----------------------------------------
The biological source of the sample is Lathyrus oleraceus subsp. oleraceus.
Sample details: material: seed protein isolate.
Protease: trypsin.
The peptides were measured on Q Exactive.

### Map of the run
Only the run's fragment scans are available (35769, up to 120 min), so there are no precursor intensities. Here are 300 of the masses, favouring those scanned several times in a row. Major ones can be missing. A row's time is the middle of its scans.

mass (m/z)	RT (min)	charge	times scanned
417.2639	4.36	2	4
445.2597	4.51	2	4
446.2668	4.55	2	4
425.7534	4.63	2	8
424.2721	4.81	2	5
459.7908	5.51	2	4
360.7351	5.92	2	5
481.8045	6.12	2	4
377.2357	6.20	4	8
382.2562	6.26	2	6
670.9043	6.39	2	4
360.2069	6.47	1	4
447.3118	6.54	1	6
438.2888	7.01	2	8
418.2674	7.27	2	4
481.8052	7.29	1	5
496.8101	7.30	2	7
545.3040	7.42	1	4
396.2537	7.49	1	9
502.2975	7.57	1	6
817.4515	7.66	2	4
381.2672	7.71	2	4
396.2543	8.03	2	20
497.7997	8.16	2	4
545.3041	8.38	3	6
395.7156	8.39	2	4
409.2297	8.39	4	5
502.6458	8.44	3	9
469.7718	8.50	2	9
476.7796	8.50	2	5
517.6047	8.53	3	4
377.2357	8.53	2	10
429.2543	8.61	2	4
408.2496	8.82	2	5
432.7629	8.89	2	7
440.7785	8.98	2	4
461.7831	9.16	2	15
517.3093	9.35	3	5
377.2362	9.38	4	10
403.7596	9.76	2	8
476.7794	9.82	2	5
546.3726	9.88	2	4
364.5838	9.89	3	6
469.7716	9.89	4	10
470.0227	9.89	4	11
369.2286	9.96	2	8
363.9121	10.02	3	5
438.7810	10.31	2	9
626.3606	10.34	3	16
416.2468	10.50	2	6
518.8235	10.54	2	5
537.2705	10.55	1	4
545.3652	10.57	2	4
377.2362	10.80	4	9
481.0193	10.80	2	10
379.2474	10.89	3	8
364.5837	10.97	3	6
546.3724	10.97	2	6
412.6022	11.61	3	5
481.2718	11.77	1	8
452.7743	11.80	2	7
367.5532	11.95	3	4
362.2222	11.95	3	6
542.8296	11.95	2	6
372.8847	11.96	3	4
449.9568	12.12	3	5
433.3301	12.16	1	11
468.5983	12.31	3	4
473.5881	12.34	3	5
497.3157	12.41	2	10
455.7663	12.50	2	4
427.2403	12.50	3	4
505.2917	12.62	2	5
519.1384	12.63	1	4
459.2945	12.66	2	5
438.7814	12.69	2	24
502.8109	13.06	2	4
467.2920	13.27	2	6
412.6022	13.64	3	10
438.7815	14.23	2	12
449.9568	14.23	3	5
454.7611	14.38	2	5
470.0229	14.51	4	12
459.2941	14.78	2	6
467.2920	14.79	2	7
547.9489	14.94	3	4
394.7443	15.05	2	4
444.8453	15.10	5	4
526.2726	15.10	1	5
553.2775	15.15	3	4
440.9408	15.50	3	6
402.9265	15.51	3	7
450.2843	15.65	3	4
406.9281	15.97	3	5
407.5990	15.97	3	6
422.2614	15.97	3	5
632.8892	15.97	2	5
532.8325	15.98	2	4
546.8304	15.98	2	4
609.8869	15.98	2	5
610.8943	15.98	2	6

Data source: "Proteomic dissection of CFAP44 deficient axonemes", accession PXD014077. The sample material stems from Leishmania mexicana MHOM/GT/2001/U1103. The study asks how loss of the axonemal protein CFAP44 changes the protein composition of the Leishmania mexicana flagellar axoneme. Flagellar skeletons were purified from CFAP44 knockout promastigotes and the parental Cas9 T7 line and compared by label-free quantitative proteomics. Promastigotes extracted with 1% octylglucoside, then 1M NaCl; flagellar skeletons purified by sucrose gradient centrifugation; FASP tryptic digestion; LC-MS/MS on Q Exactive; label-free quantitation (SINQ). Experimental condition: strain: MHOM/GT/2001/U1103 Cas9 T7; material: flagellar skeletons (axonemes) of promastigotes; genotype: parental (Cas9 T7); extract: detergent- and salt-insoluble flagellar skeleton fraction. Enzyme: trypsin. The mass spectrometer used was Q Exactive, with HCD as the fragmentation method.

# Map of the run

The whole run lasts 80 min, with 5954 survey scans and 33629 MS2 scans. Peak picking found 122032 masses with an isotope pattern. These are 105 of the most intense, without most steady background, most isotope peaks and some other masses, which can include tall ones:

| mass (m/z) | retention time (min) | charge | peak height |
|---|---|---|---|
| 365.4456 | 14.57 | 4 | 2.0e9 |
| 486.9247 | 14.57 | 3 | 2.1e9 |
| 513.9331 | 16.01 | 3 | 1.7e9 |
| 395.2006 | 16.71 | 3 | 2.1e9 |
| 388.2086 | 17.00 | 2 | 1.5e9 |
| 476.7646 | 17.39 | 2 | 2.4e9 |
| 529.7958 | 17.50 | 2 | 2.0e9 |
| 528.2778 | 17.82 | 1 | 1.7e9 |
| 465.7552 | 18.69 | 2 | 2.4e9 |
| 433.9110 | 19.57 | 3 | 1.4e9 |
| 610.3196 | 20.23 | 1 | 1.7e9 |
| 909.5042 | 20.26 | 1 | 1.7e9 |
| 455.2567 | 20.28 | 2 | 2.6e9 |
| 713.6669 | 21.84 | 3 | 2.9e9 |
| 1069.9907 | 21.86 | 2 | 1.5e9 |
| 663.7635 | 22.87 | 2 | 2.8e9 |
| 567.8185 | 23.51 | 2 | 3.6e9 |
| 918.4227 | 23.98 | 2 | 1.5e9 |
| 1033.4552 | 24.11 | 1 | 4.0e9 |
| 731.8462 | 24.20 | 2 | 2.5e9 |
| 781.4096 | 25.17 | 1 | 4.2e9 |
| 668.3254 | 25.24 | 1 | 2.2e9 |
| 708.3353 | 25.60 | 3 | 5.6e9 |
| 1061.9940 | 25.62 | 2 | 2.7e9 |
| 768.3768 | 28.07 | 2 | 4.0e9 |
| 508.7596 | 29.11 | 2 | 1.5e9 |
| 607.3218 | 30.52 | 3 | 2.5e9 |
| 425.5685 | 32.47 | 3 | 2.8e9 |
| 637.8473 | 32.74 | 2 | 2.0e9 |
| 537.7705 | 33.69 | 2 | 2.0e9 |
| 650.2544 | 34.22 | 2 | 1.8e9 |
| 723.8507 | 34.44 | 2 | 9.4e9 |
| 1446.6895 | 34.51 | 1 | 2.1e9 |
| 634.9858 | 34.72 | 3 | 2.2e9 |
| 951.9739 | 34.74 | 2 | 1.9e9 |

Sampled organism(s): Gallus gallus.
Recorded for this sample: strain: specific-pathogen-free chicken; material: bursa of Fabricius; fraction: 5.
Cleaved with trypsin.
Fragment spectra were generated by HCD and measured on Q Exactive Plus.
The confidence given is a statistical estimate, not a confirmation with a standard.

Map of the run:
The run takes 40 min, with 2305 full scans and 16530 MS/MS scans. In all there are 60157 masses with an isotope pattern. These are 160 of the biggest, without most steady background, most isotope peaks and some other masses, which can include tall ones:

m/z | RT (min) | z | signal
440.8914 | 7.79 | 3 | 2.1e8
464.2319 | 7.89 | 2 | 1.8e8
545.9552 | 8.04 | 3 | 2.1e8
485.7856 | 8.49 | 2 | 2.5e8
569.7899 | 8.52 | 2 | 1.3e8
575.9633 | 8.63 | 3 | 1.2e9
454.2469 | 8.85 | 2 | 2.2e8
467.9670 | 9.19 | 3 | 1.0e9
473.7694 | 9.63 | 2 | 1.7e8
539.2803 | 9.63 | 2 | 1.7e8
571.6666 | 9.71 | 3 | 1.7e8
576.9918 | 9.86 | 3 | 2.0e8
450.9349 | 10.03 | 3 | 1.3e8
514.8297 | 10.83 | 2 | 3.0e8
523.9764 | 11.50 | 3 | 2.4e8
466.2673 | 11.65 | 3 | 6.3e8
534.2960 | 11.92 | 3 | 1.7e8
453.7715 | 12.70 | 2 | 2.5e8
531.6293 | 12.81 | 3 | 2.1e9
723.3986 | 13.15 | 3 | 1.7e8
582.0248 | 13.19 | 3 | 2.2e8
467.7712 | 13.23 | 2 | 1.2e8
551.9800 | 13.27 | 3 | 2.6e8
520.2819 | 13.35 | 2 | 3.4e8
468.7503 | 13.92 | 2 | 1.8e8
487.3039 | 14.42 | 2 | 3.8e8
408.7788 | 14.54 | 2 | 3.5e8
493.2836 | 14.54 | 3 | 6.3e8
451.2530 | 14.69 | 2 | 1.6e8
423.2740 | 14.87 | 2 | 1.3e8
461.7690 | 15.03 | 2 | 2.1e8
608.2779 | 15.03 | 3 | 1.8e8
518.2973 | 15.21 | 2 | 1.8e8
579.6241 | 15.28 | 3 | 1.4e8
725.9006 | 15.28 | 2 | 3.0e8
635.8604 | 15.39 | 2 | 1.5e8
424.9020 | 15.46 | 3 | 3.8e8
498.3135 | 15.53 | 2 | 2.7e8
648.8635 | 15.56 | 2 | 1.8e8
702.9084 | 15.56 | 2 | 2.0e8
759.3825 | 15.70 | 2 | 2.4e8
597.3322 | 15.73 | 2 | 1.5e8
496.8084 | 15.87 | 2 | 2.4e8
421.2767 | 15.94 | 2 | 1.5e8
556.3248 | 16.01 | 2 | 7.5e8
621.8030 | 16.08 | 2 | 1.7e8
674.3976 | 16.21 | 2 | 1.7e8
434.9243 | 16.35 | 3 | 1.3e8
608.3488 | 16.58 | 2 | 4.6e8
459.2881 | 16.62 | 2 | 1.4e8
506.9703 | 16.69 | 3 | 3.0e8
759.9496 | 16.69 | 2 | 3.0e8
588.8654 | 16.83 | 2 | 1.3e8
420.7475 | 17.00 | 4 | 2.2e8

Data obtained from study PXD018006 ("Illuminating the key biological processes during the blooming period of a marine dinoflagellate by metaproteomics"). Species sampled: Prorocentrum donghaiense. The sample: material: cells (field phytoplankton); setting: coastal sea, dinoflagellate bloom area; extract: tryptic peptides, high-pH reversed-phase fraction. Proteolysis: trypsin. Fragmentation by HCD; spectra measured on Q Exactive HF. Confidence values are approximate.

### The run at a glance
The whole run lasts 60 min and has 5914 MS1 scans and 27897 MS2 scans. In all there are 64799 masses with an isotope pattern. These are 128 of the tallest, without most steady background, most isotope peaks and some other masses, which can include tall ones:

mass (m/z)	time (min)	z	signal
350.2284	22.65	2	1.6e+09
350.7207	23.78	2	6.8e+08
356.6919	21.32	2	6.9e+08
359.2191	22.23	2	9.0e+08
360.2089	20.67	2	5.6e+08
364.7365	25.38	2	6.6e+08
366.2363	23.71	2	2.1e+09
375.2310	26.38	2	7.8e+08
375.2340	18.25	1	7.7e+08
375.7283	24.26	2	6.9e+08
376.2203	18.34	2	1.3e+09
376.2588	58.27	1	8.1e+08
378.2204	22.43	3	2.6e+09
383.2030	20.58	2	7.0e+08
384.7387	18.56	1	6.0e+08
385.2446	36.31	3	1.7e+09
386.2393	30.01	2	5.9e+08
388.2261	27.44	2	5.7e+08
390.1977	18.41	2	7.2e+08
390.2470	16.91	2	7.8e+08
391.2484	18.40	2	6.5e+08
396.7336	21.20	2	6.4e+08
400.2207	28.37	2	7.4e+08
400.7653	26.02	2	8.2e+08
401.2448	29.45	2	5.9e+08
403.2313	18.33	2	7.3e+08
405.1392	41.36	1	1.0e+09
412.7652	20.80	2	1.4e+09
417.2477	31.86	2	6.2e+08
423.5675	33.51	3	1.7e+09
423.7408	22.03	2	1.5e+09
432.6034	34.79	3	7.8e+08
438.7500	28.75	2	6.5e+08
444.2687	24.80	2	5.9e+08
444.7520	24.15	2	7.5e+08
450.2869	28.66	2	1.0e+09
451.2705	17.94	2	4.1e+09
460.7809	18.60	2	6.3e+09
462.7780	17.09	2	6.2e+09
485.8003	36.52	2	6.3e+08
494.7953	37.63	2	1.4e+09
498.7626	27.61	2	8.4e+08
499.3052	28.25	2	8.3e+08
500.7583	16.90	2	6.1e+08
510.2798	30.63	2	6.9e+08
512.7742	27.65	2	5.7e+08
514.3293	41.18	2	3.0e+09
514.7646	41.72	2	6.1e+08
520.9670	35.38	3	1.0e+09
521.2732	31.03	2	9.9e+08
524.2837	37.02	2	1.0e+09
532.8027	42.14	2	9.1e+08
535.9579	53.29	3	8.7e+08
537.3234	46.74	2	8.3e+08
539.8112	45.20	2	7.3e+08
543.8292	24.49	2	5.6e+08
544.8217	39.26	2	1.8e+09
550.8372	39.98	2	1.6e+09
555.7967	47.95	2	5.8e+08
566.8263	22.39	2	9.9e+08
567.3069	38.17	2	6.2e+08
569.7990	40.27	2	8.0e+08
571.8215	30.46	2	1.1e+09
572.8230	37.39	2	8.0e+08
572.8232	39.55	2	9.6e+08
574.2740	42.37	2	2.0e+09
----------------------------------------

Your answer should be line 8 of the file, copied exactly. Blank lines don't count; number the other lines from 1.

417.2639	4.36	2	4